The Apostle Paul is a good example of using every opportunity to share his faith story and influencing anyone he met for Christ. He even shared his faith with an angry mob in Jerusalem. Paul shared before the Jewish Council, then with governors Felix, then Festus, and before King Agrippa, who was almost persuaded to believe the Gospel. At every turn, even when shipwrecked on Malta, Paul told everyone the Gospel and how God changed his life.
The Book of Romans is Pauls theological masterpiece. Paul lays out the crucial doctrine of Justification (that God declares the unrighteous to be completely righteous because of the work of Jesus Christ). It is upon this pillar that he builds his argument for the gospels power to transform unrighteous sinners into the justified righteous, for the cross of Jesus Christ can make us righteous. The good news in Christ is we can become justified, just as if we never sinned!
Paul explains in Romans 5 - 8what it means to overcome sin and live righteously for Christ in a fallen world and that is only possible through His grace. In chapter 7 and 8, Paul introduces us to four spiritual laws: the Law of God, the Law of Sin and Death, the Law of the Spirit of Life in Christ, which allows us to overcome sin and death, and the Law of the Mindset. Setting our mind on the Law of the Spirit will free us to live righteously as justified people by Gods grace.
In Romans chapters 9 - 11, Paul deals with very deep truths we will never totally understand, namely the doctrine of Election and the Sovereignty of God. In Romans 8:28 we learn we can trust Gods judgment in all things, even the bad, because He promises to ultimately make good come out of it. Surrendering our will to God allows Him to reveal His perfect will for our lives. As we obey God, He is happy to show us more of His will for our lives.
In Romans, chapters 12-16, Paul emphasizes the practical application of the truths he has shared in relation to God, the church, other believers, the government, the world, and ourselves. Paul specifically addresses: hospitality, serving, humility, forgiveness, prayer, honor, being an example, the gray areas of life and how to let love dictate how we respond to differences of opinion. Paul ends with his primary goal: to reach the world with the gospel of Jesus Christ.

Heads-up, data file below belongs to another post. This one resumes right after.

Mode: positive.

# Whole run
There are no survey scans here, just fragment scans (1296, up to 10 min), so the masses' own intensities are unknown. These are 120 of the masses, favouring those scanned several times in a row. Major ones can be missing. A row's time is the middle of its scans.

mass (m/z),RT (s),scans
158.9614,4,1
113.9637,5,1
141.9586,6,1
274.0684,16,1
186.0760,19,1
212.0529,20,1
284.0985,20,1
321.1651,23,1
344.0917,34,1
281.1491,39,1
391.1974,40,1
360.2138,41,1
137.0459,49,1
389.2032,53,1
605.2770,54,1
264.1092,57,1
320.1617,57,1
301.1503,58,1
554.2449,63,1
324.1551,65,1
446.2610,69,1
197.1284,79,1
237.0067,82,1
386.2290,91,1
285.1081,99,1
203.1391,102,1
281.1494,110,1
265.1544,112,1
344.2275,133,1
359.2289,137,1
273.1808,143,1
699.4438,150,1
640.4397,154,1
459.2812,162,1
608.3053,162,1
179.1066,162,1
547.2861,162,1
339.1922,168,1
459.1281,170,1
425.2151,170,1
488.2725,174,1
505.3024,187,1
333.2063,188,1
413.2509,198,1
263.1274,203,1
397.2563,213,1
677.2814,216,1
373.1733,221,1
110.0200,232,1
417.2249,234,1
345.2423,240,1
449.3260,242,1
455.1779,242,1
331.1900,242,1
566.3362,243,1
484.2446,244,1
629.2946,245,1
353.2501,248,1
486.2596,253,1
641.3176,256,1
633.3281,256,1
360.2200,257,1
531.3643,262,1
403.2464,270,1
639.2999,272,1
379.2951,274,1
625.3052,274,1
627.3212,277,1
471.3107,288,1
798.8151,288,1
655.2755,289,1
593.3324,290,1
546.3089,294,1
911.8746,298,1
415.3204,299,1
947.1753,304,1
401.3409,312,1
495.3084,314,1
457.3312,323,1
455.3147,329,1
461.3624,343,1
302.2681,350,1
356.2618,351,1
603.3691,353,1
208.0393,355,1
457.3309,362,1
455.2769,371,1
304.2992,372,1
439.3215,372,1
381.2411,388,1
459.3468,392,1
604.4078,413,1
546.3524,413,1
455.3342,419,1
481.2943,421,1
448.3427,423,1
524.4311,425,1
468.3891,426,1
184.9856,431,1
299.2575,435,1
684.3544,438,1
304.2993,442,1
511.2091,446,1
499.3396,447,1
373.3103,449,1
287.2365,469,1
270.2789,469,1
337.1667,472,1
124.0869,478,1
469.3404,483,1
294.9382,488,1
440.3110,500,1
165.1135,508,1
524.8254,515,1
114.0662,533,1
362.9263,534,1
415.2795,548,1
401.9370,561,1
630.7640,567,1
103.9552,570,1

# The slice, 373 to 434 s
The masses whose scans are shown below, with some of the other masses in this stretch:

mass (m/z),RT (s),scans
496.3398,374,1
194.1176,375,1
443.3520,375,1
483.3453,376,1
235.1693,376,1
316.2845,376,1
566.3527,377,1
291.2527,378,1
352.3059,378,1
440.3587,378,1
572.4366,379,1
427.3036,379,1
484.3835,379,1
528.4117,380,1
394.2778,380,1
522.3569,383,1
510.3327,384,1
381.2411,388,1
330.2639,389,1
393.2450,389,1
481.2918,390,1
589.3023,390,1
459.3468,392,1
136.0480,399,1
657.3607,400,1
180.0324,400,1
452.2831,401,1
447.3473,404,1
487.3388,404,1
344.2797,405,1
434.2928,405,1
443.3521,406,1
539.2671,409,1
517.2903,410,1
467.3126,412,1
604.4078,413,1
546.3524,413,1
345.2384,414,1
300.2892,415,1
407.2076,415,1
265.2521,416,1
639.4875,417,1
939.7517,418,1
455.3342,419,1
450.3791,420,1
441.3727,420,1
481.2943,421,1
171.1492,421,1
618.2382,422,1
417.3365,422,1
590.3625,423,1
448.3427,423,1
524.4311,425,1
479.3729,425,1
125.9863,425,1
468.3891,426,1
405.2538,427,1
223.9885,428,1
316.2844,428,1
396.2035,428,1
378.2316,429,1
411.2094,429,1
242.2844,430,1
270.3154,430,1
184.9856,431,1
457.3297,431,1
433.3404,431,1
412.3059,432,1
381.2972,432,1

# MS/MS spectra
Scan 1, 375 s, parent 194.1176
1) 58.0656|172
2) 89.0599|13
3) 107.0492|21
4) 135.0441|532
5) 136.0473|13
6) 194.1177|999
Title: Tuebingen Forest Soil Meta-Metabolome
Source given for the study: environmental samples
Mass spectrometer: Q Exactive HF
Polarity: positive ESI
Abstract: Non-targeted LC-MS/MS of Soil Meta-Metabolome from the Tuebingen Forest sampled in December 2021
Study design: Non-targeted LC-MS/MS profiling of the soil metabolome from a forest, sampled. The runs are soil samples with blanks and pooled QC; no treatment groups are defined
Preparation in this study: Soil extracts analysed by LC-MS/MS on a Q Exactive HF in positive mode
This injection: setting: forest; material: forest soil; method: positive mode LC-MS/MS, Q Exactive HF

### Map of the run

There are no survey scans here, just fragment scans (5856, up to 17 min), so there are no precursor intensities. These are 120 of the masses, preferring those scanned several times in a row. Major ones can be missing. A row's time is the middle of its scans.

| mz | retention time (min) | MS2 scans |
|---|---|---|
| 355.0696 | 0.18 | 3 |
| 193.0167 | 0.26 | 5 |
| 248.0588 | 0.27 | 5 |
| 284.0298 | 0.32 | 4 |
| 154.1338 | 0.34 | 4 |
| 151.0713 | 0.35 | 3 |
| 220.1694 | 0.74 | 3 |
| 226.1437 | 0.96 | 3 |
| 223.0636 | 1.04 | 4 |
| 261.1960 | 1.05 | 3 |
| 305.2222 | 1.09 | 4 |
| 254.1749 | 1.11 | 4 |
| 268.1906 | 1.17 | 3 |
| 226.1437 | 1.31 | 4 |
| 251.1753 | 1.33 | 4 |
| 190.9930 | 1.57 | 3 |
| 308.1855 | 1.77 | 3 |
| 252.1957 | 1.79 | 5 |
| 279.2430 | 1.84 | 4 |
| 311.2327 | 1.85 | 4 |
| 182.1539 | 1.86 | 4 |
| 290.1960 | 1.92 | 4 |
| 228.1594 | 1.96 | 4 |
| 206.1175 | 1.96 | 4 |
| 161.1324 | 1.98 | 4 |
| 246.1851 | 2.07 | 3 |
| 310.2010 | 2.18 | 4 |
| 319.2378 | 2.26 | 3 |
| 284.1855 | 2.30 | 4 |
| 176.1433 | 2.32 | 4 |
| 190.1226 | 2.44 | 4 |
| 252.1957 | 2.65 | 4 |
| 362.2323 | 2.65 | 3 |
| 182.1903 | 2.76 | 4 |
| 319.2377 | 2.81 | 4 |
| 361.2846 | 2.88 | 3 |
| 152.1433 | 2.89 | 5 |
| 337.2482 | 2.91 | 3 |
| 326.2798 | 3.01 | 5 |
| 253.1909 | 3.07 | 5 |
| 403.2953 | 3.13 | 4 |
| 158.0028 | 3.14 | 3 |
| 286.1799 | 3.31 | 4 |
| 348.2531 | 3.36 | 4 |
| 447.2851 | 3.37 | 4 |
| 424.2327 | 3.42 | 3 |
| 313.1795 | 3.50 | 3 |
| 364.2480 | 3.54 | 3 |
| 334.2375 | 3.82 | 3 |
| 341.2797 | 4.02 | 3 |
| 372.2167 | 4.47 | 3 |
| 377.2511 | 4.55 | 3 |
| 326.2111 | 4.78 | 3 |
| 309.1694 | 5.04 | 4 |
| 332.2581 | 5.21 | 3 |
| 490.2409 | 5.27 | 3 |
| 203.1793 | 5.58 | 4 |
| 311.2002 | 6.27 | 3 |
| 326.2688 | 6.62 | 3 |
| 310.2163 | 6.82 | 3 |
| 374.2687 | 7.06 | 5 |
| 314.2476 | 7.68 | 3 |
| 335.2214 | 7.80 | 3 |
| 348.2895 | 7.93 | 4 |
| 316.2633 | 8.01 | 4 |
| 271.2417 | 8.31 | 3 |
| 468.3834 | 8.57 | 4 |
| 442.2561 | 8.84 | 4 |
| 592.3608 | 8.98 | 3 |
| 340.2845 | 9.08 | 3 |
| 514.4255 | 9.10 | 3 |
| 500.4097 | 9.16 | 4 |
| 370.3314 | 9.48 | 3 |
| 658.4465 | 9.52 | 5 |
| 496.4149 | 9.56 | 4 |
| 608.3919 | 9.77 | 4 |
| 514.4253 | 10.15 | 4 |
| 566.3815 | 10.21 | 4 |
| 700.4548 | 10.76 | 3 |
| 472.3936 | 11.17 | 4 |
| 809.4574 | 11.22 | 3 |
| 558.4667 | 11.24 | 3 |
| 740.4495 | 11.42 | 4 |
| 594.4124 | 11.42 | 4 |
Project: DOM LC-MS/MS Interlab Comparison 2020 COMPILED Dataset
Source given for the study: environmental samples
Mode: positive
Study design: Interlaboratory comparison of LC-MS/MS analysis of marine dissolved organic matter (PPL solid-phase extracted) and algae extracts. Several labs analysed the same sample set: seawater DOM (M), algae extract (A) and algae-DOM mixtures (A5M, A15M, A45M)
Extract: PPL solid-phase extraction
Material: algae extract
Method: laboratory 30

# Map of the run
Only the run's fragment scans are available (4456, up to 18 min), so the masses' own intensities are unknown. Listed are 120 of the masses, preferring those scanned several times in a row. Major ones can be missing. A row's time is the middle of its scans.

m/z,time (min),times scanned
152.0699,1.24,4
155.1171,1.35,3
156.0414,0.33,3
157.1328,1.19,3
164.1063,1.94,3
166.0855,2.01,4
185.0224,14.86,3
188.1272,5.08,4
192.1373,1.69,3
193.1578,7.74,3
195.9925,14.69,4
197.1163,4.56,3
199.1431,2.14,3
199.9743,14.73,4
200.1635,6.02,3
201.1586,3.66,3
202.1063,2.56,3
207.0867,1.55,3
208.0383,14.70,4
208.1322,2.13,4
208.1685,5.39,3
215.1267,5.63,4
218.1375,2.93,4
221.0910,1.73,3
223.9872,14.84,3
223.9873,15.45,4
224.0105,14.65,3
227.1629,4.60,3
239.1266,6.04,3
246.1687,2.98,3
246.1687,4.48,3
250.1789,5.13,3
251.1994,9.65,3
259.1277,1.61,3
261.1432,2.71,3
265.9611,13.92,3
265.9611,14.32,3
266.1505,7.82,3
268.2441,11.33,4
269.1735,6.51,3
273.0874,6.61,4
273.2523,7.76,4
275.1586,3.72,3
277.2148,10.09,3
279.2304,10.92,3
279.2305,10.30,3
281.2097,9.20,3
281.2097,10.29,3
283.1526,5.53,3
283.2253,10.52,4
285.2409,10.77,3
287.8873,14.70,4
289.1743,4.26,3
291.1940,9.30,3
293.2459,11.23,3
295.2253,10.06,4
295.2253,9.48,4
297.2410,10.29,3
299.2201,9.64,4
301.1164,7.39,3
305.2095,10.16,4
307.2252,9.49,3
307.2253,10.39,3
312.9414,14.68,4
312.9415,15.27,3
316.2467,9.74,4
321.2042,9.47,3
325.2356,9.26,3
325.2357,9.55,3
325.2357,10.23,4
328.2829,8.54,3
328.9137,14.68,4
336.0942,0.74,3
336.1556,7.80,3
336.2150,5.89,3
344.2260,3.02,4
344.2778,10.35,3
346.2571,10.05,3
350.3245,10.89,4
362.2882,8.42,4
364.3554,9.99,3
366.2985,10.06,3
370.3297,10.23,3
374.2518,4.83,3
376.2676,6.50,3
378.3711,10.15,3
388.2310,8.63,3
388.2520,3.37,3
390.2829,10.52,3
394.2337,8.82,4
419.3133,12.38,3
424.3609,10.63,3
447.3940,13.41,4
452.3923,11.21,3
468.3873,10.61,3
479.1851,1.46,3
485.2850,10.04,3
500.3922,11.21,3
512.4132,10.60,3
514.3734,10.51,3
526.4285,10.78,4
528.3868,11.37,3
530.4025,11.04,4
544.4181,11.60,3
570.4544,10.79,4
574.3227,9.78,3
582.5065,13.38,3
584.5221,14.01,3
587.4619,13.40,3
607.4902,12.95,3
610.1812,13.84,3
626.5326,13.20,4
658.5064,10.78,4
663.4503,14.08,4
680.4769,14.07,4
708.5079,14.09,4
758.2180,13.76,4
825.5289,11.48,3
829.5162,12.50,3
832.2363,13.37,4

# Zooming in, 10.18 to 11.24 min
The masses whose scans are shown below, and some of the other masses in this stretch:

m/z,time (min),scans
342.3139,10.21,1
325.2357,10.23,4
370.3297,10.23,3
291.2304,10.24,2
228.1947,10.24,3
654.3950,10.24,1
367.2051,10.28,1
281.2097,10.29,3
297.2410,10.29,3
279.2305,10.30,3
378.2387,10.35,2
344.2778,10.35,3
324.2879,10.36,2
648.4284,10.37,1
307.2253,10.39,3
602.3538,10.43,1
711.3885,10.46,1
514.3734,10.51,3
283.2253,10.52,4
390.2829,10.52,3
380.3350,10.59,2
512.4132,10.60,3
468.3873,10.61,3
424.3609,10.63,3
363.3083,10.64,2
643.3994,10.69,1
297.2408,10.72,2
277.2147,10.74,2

Pauls first pastoral letter to the Corinthians was written to a church he knew very well, to correct problems and to instruct and encourage believers in their faith, and ours. In the first eleven chapters Paul addressed the specific problems within the church which inhibit spiritual growth and witness, both individually, and as a church. The last four chapters are the constructive section which offers solutions to the churchs problems then and in our churches today.
The first problem Paul addressed was the problem of division; believers were divided over the leaders they followed. Pauls message was, we should follow Christ and not human leaders. Paul taught that the Spirit of God alone teaches spiritual things to man. We cannot learn spiritual truth simply through our human eyes, ears, or heart. We must learn spiritual truth through the Holy Spirit who gives us the capacity to know and understand Gods thoughts.